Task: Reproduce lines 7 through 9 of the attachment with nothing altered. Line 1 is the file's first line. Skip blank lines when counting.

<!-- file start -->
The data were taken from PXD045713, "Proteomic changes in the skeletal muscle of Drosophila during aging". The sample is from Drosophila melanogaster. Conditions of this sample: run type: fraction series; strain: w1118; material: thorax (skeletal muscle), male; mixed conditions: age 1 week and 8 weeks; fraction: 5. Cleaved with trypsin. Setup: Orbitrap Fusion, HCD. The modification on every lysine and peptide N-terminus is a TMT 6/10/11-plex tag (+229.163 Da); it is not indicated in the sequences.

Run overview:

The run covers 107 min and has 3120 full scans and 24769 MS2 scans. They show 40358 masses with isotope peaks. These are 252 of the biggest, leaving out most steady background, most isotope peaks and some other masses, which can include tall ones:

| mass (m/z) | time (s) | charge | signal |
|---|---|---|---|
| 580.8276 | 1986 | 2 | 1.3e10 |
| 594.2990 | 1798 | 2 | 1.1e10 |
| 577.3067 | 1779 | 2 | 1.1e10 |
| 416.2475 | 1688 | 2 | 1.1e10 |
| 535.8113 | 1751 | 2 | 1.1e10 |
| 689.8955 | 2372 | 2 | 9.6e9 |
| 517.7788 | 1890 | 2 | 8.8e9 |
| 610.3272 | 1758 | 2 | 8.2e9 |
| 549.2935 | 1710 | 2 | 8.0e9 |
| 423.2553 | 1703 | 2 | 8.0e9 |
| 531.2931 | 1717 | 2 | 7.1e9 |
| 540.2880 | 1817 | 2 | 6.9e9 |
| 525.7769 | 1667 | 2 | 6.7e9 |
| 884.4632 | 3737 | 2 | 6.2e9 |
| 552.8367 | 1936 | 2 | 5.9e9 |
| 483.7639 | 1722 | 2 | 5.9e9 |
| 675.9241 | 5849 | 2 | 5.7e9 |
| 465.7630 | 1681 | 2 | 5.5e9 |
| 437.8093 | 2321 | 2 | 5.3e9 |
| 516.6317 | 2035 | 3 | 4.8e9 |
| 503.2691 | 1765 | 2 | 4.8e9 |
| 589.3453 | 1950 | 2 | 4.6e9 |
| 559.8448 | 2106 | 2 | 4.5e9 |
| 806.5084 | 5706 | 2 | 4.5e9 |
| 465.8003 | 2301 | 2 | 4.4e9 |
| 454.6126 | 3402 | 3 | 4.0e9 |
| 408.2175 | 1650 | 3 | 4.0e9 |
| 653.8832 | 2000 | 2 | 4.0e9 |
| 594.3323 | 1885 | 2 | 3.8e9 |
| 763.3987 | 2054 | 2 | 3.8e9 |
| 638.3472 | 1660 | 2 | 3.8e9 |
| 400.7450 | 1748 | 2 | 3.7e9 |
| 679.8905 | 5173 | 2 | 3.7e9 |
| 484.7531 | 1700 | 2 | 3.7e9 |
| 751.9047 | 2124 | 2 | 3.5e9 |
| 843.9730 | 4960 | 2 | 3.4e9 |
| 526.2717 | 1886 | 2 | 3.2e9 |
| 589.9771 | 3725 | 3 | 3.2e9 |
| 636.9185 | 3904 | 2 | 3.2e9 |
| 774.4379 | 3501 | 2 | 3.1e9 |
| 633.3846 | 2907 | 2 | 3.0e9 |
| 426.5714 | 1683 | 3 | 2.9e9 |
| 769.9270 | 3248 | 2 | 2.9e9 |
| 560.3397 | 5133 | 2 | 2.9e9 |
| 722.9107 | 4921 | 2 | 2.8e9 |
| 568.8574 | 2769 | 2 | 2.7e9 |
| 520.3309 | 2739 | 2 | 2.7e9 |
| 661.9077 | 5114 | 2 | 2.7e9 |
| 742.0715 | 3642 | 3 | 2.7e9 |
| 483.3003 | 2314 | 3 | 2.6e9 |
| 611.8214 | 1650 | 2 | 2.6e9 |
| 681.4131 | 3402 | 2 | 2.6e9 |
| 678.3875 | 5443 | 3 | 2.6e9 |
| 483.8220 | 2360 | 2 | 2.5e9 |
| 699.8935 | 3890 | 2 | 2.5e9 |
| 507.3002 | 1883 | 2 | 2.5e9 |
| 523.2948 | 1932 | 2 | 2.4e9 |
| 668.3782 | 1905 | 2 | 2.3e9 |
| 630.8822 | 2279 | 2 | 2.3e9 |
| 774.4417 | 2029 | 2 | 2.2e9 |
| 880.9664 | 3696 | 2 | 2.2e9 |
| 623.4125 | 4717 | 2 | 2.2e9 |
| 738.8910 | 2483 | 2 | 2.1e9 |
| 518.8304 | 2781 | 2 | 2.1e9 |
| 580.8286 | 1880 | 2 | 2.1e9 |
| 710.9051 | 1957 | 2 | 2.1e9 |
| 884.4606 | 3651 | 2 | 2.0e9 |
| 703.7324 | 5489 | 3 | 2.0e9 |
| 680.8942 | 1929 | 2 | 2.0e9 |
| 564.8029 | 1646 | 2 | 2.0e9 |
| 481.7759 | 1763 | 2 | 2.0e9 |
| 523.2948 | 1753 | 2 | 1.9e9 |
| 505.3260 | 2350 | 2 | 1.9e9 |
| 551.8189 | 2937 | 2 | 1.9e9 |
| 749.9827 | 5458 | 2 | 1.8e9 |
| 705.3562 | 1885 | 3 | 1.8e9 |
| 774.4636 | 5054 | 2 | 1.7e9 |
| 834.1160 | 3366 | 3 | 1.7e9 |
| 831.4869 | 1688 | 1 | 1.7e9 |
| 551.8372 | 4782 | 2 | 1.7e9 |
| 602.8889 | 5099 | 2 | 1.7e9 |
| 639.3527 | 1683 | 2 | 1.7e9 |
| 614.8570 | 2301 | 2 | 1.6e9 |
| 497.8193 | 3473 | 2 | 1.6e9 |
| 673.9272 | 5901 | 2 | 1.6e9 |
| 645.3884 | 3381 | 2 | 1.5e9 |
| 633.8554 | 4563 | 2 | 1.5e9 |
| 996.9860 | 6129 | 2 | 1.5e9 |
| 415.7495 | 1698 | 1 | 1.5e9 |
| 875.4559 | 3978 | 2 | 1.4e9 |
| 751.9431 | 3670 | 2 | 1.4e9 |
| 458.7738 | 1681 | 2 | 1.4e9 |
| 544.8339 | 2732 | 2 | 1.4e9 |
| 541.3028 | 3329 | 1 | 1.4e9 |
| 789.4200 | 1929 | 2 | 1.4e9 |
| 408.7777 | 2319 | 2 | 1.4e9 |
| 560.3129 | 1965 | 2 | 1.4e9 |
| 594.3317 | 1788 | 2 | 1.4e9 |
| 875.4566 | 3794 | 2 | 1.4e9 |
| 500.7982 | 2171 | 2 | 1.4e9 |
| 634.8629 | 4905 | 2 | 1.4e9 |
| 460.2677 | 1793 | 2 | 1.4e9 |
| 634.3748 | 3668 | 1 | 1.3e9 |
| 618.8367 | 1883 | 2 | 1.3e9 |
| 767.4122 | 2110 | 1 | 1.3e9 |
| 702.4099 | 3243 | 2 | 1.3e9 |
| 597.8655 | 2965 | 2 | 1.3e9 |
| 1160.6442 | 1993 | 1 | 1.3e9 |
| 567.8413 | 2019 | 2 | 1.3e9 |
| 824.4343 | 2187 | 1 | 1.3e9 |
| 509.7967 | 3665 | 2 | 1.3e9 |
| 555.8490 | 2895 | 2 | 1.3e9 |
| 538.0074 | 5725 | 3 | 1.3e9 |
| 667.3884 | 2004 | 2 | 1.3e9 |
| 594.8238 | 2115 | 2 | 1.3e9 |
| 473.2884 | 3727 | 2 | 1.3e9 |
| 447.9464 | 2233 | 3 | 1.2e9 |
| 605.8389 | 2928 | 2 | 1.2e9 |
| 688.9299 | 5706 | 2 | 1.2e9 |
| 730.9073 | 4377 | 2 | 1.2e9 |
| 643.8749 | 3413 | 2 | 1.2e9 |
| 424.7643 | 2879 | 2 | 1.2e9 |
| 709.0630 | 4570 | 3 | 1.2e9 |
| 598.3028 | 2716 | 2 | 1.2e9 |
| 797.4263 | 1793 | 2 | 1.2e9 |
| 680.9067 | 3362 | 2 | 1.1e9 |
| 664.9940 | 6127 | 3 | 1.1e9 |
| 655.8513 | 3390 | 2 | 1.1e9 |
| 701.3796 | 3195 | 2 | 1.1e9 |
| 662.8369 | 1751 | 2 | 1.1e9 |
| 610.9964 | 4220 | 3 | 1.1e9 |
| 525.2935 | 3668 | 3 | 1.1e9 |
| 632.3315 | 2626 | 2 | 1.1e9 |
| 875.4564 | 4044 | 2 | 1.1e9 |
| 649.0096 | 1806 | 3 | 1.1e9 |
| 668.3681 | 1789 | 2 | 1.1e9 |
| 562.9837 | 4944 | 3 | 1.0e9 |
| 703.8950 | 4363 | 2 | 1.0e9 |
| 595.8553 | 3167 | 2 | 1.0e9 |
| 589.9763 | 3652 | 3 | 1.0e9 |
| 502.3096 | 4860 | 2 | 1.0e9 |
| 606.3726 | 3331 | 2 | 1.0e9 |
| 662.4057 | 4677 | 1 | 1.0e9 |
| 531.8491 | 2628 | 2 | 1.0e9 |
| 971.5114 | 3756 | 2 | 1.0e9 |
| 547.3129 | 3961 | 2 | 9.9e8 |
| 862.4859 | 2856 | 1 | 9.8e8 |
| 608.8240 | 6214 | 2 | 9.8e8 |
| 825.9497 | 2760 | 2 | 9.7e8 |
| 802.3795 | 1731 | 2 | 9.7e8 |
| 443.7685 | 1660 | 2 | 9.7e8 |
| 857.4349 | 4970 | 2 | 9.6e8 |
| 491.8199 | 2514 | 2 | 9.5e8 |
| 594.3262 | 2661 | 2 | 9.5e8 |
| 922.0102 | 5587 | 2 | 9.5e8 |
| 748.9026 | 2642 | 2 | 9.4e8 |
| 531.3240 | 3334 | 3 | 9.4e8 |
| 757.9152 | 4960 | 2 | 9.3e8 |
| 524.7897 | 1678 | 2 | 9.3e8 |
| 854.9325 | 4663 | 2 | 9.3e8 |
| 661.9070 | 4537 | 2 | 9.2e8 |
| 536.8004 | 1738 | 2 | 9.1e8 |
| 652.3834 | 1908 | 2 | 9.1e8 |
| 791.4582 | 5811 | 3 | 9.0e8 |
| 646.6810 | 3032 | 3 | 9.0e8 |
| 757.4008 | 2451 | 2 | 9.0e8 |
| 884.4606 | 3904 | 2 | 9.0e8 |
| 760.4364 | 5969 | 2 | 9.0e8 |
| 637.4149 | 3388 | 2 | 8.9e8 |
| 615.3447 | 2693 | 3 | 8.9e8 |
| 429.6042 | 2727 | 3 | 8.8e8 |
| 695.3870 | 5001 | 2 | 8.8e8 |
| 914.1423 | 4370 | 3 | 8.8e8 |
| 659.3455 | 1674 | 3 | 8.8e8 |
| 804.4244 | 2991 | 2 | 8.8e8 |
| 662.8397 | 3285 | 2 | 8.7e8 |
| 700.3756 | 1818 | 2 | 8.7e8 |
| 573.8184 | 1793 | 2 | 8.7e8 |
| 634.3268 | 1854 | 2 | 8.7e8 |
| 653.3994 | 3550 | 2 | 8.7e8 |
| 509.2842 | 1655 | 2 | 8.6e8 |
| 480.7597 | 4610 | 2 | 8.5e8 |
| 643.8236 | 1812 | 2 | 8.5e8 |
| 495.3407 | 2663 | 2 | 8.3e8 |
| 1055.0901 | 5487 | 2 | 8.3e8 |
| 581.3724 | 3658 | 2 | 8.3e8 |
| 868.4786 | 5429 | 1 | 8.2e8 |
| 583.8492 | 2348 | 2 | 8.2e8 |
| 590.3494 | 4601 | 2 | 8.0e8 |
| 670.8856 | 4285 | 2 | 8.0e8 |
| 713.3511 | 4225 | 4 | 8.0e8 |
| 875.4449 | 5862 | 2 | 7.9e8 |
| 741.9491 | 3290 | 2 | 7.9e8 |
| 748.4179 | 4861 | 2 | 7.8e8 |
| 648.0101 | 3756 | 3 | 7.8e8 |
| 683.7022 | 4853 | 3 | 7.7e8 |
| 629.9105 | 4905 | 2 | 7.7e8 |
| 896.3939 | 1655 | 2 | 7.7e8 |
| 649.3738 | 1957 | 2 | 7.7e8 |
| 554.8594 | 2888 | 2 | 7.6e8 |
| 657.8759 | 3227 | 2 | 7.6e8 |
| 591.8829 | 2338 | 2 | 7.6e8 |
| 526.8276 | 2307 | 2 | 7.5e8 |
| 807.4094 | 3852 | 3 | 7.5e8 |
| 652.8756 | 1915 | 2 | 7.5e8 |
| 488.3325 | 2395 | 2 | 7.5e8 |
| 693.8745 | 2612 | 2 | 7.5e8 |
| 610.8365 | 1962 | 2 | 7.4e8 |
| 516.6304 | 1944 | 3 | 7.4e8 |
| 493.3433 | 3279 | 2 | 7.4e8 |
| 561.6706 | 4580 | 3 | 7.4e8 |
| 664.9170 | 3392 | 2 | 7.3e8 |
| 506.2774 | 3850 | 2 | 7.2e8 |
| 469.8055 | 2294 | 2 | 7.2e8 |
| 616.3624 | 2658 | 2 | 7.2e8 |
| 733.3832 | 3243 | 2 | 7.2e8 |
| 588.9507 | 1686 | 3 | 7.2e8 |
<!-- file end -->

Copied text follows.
| 594.2990 | 1798 | 2 | 1.1e10 |
| 577.3067 | 1779 | 2 | 1.1e10 |
| 416.2475 | 1688 | 2 | 1.1e10 |